One reason I enjoy Fate – and this is pretty idiosyncratic – is that it’s clearly the last of the Campbell autobiographical comics of the Australia period. He’d been telling stories about himself, both as comics and in the text features and interstices of his monthly Bacchus comics throughout the ’90s and the beginning of the Aughts, showcasing his life as a Scottish guy living Down Under, giving glimpses of his three children growing up, and presenting his life as a guy who drank wine and “ran a business (the Bacchus comics) out of the front room.” The kids are nearly grown in Fate, and I don’t think we see them again in Campbell’s work: they moved out, got their own lives. (And, as Second Life mentions in passing, that wife divorced Campbell somewhere in the meantime, so Second Life sees Campbell and his now-wife, the novelist Audrey Niffenegger, living in the USA, which feels like the wrong milieu after so long elsewhere.)

Second Fake is just as post-modern, but slightly less collage-y – it has lots of pieces, but the pieces are all more centrally comics. There’s the autobio narrative, with a be-masked Campbell and Niffenegger navigating the weird world of late lockdown – that odd era when we all thought we couldn’t get haircuts and maybe would never interact with other people ever again. Interspersed are single panels of “Life in Lockdown,” repurposed hundred-year-old gag comics that Campbell is mostly retextualizing rather than reworking. There’s also a private detective, Royler Boom, who is hired by Niffenegger to find the missing Campbell, in a plotline that deliberately fizzes, as the “real” Niffenegger complains that she wouldn’t do any of that.

There are also “strips” titled “Life’s Too Complicated” and “Dreams of the Fiend,” to tease out other themes of the story, and some ideas for books (the supervillain group/heist caper Covid’s Nineteen! the screaming adventures of Karen!) that Campbell abandoned either before or while working on this. Second Fake is partially a record of a time of uncertainty and confusion – both societal and personal, as Campbell started and gave up on multiple ideas before pulling together…well, the book we have now.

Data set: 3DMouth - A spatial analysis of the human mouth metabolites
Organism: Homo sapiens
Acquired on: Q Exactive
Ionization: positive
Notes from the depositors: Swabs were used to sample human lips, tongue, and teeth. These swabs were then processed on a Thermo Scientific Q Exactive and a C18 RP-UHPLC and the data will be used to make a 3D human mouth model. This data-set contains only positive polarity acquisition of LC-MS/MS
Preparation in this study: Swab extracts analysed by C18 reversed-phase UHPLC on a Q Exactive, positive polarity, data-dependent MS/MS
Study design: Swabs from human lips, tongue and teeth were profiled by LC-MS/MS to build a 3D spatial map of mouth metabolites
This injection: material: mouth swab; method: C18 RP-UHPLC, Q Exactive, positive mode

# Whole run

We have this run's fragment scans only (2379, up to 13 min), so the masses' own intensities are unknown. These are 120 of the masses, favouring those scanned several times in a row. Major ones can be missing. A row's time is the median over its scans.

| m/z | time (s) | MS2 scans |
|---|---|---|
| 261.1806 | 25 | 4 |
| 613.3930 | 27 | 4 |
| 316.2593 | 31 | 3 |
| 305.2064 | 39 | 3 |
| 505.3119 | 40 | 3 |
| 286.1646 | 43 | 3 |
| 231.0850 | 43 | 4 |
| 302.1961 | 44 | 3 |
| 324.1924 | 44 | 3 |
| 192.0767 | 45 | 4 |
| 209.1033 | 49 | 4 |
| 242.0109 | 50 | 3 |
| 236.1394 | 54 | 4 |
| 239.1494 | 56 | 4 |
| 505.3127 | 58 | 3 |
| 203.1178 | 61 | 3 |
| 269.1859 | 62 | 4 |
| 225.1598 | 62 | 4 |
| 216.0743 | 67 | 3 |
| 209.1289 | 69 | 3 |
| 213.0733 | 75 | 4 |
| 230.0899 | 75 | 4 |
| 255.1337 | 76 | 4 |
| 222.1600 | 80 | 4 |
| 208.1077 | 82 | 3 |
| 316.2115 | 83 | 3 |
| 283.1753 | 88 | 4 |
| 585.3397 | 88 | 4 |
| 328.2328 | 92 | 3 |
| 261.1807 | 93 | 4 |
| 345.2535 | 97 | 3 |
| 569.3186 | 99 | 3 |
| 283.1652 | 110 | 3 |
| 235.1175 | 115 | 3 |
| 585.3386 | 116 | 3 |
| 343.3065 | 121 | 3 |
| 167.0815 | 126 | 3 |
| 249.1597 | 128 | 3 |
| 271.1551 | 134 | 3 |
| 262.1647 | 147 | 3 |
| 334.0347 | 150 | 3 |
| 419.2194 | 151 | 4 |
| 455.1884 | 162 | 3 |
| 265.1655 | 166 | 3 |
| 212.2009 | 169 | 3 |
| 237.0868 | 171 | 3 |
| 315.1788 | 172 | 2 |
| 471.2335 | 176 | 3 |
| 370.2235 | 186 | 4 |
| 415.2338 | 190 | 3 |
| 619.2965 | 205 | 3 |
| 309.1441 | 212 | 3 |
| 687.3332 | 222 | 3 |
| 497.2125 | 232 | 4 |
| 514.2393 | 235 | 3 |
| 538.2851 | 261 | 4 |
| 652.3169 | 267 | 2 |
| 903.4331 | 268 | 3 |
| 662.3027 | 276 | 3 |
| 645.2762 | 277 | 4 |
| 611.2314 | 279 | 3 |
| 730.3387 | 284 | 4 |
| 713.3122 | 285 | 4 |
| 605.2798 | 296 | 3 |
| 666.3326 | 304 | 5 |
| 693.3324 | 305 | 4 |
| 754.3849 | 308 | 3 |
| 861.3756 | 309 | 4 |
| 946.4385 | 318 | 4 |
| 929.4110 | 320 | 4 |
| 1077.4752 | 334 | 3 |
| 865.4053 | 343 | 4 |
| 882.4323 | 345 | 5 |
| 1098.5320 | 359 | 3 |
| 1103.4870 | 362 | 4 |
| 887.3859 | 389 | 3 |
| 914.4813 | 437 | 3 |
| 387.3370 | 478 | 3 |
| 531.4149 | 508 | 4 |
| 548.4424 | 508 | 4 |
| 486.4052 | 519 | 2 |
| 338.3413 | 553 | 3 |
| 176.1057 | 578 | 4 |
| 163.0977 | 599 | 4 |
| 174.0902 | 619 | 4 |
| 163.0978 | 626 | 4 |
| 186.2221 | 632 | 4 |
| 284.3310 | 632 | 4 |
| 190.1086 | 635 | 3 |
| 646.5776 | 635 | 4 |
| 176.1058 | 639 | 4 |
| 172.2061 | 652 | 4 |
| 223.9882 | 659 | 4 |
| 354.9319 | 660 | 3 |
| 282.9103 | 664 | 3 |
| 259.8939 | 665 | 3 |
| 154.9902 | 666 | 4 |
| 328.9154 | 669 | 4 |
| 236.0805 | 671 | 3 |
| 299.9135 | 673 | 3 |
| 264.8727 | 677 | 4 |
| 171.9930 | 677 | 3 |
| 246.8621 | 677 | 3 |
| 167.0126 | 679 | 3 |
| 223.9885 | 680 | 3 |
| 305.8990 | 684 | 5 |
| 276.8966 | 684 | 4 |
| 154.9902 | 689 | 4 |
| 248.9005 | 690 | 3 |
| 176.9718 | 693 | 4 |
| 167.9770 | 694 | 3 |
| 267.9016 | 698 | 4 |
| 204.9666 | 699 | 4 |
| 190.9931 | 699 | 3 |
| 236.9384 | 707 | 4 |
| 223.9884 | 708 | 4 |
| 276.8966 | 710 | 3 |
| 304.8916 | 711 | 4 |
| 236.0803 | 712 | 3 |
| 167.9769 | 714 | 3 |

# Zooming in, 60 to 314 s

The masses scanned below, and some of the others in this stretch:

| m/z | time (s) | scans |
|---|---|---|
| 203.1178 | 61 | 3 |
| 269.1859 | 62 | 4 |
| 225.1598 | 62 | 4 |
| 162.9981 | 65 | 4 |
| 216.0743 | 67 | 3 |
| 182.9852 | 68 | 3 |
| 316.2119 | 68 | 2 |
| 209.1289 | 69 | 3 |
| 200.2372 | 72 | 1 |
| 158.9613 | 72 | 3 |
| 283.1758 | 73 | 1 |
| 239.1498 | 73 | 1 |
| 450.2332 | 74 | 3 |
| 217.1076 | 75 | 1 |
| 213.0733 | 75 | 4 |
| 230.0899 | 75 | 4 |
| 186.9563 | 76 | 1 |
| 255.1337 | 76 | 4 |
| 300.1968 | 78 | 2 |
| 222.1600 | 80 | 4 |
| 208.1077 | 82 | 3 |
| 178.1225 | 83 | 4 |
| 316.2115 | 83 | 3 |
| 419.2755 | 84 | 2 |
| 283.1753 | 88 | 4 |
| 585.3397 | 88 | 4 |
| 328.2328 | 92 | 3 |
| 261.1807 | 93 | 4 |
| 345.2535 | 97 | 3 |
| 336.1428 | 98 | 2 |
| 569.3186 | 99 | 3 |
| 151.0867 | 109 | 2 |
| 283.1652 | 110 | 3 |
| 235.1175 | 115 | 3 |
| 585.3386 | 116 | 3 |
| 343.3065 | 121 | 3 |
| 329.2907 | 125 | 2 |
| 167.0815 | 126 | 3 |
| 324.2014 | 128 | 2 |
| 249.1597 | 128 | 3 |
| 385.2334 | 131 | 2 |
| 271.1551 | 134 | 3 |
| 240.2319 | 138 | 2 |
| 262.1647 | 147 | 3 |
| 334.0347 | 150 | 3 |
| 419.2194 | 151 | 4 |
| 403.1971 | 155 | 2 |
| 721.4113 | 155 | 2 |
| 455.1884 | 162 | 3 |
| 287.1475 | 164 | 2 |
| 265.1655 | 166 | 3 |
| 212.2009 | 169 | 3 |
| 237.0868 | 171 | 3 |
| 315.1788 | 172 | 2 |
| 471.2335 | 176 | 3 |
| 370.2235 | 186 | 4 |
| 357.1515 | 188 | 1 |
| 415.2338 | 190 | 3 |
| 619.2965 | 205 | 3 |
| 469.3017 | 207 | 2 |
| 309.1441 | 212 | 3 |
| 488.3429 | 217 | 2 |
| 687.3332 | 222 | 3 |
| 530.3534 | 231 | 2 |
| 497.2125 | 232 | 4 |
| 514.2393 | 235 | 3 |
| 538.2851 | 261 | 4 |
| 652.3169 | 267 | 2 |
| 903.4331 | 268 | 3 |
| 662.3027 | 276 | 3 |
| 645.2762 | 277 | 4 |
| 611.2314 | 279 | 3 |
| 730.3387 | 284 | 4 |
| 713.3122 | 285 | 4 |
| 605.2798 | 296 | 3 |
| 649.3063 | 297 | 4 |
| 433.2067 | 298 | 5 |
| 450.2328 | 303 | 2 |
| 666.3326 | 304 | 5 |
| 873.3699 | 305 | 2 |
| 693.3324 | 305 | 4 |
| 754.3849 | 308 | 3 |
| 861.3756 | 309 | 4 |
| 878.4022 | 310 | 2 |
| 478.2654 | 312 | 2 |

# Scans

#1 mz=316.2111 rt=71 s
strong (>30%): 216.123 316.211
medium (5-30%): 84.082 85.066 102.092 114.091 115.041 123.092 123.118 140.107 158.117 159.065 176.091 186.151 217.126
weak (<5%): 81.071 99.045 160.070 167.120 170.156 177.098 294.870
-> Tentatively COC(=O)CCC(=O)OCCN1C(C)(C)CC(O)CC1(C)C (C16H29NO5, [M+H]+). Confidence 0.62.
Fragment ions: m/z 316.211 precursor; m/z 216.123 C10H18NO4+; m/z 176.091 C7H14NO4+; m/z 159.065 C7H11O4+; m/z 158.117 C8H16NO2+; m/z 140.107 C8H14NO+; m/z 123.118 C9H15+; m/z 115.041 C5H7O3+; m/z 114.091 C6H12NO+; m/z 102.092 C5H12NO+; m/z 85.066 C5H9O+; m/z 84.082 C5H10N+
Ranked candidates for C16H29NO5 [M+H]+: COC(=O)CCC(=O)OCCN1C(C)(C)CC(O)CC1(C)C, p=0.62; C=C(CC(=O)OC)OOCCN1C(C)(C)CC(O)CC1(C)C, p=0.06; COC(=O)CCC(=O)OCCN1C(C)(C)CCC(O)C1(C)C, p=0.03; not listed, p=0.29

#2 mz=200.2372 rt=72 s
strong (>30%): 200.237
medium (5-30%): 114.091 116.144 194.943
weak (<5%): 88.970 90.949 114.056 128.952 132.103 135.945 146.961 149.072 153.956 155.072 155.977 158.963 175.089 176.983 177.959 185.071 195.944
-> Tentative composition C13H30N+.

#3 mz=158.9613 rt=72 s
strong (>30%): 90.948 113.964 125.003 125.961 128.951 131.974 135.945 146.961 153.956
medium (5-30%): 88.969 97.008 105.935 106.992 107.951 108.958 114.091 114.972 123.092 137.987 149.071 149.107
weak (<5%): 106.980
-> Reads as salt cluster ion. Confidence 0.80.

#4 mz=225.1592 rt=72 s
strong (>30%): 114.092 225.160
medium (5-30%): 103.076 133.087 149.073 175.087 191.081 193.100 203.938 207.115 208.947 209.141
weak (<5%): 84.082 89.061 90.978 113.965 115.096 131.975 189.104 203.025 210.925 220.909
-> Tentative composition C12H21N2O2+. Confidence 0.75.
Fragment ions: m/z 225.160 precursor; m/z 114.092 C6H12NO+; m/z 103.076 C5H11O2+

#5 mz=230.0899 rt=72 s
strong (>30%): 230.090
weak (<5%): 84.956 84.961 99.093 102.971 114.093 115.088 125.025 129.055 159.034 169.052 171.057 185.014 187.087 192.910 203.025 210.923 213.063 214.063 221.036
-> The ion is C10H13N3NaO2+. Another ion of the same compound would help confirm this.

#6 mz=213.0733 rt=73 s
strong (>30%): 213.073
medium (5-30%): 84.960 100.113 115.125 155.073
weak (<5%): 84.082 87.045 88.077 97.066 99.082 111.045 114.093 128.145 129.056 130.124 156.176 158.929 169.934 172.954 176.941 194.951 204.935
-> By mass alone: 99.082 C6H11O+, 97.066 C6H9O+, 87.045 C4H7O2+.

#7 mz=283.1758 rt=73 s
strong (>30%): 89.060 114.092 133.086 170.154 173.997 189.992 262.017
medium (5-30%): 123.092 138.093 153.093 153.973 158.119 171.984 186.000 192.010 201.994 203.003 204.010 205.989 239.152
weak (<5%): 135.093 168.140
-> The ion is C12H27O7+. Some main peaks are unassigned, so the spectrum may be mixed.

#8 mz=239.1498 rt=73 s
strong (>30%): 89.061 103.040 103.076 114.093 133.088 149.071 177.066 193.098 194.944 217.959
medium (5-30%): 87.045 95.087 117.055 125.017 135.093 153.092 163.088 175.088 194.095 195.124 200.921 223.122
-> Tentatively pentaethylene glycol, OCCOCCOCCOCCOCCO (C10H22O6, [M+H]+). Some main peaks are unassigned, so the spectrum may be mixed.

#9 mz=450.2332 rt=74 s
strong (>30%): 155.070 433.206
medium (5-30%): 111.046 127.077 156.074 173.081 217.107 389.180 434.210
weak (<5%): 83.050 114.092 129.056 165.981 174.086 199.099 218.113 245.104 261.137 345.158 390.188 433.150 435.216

Both pieces of this book are kaleidoscopic, both try to center Campbell as a creator and manipulator while (inconsistently) shoving him as a person away from the center of the story. Fate is cleaner and better organized; Second Fake is one of those pandemic creations where just the act of making something new out of chaos was a big win. They work well together, but I’d recommend reading them in chronological order, which isn’t what I did.

Reposted from The Antick Musings of G.B.H. Hornswoggler, Gent.

Success Is 90% Spite by Jane Zei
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Success Is 90% Spite by Jane Zei

I admit this is a weird thing I do: I read full books from webcomics that I don’t follow. But I want to argue that it isn’t weird.

First, why would I want to read a book of a comic where I’ve read all of the comics already? Well, OK, yes: if you like a thing, you like it, and often want to do it again. And I used to do this a lot in the years when print comics were powerful and dominant over the land: Doonesbury and Calvin and Hobbes and Far Side and plenty of others. All right, maybe that’s not the convincing side of the argument. But, still: you can see not wanting to do the same thing again, right?

So, then: why not read a whole book of something that you think you’ll like? Sure, you could find wherever it lives on-line, navigate back to the beginning of time (assuming you can figure out how to do that) and then one-day forward through it. But isn’t the whole point of a book that it’s just easier?

I always thought so. And that’s why I read the first (and maybe only) collection of Jane Zei’s “The Pigeon Gazette” (which seems to live in multiple places equally: Tumblr , Instagram , and Webtoon ), Success Is 90% Spite .

Now, I do have to complain about the book format, too. At least in my library app, it’s a reflowable “book” (I’m going to guess ePub; the system hides that) rather than a “comic” (in PDF, so each page displays as a page and can be pinched to expand/shrink). So each strip is a specific size, and if I want to view them slightly larger on my tablet, I have to turn the thing sideways, which has the knock-on affect of adding a blank page after each cartoon.

(The part of me that works with UX people is hanging his head, muttering darkly, and cursing the world.)

But enough blather about formatting!